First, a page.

martes, 20 de marzo de 2012

CDC - Poisoning Factsheet - Home and Recreational Safety - Injury Center

CDC - Poisoning Factsheet - Home and Recreational Safety - Injury Center

Poisoning in the United States: Fact Sheet


Every day in the United States, nearly 87 people die as a result of unintentional poisoning, and another 2,277 are treated in emergency departments (ED).1
A poison is any substance, including medications, that is harmful to your body if too much is eaten, inhaled, injected, or absorbed through the skin. Any substance can be poisonous if too much is taken.
Poisonings are either intentional or unintentional. This fact sheet provides information on the problem of unintentional poisoning in the United States. If the person taking or giving a substance did not mean to cause harm, then it is an unintentional poisoning.
Unintentional poisoning includes the use of drugs or chemicals for nonmedical purposes in excessive amounts, such as an “overdose.” It also includes the excessive use of drugs or chemicals for non-recreational purposes, such as by a toddler.

The Problem

Information about both lead and carbon monoxide poisoning can be found on other CDC web pages; see sources of additional information below for the relevant websites.
  • In 2009, 31,758 (76 percent) of the 41,592 poisoning deaths in the United States were unintentional, and 3,349 (8 percent) were of undetermined intent.1 Unintentional poisoning death rates have been rising steadily since 1992.1
  • Unintentional poisoning was second only to motor vehicle crashes as a cause of unintentional injury death for all ages in 2009. Among people 25 to 64 years old, unintentional poisoning caused more deaths than motor vehicle crashes.1
  • In 2010, unintentional poisoning caused about 831,295 emergency department (ED) visits.1
  • 206,479 (25 percent) of these ED visits resulted in hospitalization or transfer to another facility.1
  • In 2010, poison control centers reported receiving calls about 2.4 million human poison exposure cases.2
  • Between 2004 and 2005, an estimated 71,000 children (<18 years of age) were seen in EDs each year because of medication poisonings (excluding abuse and recreational drug use). Over 80 percent were because an unsupervised child found and consumed medications.3

Most Common Poisons

Photo: woman grabbing a bottle out of a medicine cabinet
In 2008, 28,171 (91 percent) of all unintentional poisoning deaths were caused by drugs. The class of drugs known as prescription painkillers, which includes such drugs as methadone, hydrocodone, and oxycodone, were most commonly involved, followed by cocaine and heroin.4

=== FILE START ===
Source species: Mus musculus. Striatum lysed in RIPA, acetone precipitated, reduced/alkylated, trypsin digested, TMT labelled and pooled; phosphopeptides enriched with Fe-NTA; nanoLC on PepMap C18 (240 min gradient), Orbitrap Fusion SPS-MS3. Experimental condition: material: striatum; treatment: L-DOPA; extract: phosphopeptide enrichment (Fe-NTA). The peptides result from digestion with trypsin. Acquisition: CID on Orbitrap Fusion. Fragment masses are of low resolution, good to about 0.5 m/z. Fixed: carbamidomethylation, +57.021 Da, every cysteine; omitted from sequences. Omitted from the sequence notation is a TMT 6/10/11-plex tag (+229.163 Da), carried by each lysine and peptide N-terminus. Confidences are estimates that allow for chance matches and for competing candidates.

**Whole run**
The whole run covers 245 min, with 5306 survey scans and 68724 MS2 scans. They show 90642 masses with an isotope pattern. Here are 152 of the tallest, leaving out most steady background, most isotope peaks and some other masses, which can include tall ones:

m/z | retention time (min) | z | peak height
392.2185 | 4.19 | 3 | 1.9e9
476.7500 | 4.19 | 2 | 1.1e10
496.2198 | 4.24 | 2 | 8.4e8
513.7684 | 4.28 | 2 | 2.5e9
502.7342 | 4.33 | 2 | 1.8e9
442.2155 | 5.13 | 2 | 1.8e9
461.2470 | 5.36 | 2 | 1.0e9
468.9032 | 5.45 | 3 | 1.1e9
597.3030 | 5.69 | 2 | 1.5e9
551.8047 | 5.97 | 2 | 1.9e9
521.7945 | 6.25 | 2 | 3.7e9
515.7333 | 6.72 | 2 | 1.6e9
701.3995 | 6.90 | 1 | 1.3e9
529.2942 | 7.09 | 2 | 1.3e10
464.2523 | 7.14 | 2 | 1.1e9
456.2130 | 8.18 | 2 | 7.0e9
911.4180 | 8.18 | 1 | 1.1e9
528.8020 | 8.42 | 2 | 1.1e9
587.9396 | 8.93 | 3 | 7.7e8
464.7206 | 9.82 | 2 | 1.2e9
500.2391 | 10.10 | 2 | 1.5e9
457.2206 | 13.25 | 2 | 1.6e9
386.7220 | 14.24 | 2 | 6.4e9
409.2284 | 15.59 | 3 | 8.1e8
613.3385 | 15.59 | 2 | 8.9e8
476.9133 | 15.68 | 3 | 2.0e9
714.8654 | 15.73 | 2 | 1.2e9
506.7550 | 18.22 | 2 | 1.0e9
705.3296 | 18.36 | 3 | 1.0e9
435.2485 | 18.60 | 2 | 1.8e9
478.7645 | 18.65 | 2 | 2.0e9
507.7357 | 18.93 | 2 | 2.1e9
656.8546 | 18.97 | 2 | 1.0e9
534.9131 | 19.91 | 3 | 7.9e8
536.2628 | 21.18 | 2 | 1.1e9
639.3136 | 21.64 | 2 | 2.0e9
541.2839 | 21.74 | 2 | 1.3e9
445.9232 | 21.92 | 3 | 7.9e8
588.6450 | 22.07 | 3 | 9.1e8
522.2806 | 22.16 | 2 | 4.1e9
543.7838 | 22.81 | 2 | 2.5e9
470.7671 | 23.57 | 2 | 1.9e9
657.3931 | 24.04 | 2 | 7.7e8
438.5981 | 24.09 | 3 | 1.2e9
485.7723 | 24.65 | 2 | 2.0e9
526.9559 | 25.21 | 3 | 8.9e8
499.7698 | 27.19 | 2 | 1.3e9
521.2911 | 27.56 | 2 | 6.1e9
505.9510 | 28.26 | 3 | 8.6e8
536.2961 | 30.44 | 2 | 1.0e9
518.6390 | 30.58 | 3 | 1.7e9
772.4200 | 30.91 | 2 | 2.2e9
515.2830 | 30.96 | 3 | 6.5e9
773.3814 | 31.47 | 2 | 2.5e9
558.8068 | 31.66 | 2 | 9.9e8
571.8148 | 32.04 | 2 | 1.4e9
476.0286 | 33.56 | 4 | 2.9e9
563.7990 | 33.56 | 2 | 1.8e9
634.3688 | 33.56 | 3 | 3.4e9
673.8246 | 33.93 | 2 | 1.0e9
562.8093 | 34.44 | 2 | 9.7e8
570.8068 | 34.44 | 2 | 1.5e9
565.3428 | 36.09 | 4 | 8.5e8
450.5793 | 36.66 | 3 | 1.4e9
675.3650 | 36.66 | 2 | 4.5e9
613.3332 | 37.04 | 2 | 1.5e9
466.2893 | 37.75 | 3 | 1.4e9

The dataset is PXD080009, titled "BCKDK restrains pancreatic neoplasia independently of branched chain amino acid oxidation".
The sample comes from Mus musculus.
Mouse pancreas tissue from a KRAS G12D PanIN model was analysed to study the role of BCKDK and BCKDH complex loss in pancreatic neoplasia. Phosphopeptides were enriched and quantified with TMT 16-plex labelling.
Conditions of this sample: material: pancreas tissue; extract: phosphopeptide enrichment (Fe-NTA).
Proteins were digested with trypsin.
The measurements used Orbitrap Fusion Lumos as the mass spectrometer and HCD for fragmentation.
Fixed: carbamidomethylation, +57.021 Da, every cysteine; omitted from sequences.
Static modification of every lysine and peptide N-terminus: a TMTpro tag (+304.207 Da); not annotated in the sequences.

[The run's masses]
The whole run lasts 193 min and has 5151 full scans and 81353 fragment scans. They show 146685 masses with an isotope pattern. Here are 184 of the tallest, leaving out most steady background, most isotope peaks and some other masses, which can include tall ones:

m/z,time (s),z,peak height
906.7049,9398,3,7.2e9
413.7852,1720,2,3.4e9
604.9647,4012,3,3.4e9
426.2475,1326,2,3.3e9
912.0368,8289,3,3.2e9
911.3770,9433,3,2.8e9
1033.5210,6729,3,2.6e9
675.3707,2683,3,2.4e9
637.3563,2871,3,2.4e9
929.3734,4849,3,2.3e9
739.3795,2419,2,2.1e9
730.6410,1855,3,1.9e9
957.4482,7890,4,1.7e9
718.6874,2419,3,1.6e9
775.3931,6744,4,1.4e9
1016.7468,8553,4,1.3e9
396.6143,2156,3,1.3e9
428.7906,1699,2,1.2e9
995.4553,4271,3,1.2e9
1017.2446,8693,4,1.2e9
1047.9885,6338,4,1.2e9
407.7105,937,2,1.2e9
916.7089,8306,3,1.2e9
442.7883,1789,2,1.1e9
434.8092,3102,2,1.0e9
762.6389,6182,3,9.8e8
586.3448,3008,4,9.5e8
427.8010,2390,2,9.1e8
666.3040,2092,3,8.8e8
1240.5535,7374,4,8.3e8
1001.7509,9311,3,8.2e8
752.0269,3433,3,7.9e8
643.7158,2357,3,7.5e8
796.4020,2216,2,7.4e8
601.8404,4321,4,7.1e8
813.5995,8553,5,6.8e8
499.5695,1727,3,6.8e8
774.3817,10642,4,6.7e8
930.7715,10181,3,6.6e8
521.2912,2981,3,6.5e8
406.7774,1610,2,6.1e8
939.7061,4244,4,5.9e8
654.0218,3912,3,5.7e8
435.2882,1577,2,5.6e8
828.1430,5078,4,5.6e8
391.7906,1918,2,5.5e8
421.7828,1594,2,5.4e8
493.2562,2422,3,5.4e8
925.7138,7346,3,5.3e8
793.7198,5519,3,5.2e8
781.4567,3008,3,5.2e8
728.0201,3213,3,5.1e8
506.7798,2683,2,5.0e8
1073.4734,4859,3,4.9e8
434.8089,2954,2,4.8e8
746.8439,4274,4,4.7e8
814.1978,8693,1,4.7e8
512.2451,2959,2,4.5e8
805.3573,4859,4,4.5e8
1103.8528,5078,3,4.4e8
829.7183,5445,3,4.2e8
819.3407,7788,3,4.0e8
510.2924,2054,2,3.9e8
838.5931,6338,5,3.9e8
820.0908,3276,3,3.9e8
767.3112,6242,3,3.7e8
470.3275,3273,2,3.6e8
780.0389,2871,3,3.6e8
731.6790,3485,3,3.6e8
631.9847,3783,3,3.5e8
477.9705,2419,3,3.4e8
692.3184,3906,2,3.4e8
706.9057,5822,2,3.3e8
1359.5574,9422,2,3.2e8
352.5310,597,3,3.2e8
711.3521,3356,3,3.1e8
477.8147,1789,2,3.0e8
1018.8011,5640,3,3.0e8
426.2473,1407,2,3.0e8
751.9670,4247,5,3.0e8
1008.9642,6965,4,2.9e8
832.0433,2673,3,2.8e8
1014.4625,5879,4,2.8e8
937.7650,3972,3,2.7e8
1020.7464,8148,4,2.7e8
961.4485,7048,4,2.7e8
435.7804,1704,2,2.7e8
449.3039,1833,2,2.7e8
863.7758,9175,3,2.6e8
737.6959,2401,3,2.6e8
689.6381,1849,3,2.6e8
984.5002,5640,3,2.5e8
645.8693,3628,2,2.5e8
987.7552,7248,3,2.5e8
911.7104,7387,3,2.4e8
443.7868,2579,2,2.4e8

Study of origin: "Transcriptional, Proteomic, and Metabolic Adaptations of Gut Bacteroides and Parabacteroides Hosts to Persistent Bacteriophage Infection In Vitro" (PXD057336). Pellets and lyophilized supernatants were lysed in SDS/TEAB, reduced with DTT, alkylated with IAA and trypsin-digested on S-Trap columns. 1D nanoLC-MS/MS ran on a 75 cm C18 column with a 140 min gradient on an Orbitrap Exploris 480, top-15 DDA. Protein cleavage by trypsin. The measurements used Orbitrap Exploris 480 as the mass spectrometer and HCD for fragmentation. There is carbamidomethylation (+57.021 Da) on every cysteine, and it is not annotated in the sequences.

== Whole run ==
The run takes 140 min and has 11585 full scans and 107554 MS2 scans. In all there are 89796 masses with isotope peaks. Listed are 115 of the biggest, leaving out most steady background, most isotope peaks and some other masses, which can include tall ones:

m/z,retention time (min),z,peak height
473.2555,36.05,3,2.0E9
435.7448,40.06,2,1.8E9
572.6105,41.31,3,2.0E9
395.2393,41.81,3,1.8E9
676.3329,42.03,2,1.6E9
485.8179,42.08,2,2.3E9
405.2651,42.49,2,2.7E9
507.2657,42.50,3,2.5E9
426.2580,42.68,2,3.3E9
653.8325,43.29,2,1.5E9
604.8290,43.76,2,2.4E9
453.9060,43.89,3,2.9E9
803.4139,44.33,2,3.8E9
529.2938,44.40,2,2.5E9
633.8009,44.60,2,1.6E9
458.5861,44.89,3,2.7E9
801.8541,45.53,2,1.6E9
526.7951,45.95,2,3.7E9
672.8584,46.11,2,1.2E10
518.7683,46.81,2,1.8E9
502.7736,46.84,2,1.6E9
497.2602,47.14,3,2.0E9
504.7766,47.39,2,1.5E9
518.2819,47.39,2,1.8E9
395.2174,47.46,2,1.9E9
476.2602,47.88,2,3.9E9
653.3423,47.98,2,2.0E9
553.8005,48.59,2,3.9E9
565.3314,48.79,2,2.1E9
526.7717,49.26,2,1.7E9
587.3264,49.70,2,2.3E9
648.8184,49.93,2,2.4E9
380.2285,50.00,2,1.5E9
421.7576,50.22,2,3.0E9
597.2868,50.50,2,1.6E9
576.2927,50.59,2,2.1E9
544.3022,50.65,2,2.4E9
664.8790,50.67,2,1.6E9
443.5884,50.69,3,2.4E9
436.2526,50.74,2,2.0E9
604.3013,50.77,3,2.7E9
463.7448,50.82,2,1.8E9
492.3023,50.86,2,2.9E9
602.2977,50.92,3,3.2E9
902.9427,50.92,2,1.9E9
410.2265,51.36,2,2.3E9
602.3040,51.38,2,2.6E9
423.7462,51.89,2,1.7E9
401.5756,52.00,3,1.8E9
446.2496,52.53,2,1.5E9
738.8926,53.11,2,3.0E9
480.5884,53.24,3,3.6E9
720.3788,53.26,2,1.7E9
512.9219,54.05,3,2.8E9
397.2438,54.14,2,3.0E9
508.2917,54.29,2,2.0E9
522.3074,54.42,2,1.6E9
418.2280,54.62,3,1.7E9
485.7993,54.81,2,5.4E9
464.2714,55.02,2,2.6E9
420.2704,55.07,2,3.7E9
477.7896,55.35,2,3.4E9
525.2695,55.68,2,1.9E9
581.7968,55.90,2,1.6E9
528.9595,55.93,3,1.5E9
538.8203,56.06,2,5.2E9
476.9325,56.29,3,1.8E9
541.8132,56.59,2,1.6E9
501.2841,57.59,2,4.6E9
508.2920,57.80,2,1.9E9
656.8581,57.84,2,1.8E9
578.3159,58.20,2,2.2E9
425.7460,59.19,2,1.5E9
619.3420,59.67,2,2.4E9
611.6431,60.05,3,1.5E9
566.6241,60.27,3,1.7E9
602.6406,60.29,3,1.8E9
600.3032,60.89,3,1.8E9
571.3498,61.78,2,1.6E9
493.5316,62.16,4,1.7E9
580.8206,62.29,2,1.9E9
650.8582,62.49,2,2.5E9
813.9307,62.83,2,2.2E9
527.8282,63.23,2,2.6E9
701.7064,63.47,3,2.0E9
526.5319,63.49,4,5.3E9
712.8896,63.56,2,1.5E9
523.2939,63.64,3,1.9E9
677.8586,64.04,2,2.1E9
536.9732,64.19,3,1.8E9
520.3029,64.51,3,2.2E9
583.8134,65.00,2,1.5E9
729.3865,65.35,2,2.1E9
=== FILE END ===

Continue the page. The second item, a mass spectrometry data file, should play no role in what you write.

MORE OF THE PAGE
• Among those treated in EDs for nonfatal poisonings involving nonmedical use of prescription or over-the-counter drugs in 2009, opioid pain medications and benzodiazepines (such as Valium) were involved most frequently.5Nonmedical use includes misuse, abuse or otherwise not taking a drug as prescribed.
  • Among children, ED visits for medication poisonings (excluding misuse or abuse) are twice as common as poisonings from other household products (such as cleaning solutions and personal care products).3


  • In 2005, poisonings led to $33.4 billion in medical and productivity costs.6

Groups at Risk for Poisoning

Among those who died from unintentional poisoning in 2009:
  • Men were nearly twice as likely as women to die;
  • American Indians/Alaska Natives had the highest death rate, followed by Whites and then Blacks
  • The highest mortality rates were among people 45-49 years of age; and
  • The lowest mortality rates were among children less than 15 years old because they do not abuse drugs as frequently as older people.1
Among people who unintentionally poisoned themselves and received treatment in emergency departments in 2010:
  • Men were 1.6 times more likely than women to make such ED visits;
  • The highest rates were in the 45-49 year old age group.1
Among children, ED visits for medication poisonings are most common in children <6 years of age.
  • One out of every 180 two-year-olds visits an emergency department for a medication poisoning.3

Policy Impact: Prescription Painkiller Overdoses

Cover image: Policy Impact: Prescription Painkiller OverdosesPolicy Impact: Prescription Painkiller Overdoses is one in a series of issue briefs highlighting key public health issues and important, science-based policy actions that can be taken to address them. Through this publication, CDC supports state-based efforts to reduce prescription drug abuse while ensuring patients have access to safe, effective pain treatment.

Related Publications


  1. Centers for Disease Control and Prevention, National Center for Injury Prevention and Control. Web-based Injury Statistics Query and Reporting System (WISQARS) [online]. (2012) [cited 2012 Feb 1]. Available from URL:
  2. Bronstein AC, Spyker DA, Cantilena LR, Green JL, Rumack BH, Dart RC. 2010 Annual Report of the American Association of Poison Control Centers’ National Poison Data System (NPDS): 28th Annual Report. Clin Toxicol 2011; 49, 910–941.
  3. Schillie SF, Shehab, N, Thomas, KE, Budnitz DS. Medication overdoses leading to emergency department visits among children. Am J Prev Med 2009;37:181-187.
  4. Centers for Disease Control and Prevention. Prescription painkiller overdoses in the US. Vital Signs. Atlanta, GA: US Department of Health and Human Services, Centers for Disease Control and Prevention; 2011.
  5. Substance Abuse and Mental Health Services Administration. Highlights of the 2009 Drug Abuse Warning Network (DAWN) findings on drug-related emergency department visits. The DAWN Report. Rockville, MD: US Department of Health and Human Services, Substance Abuse and Mental Health Services Administration; 2010.
  6. Finkelstein E, Corso P, Miller T. The incidence and economic costs of injury in the United States. New York: Oxford University Press; 2006.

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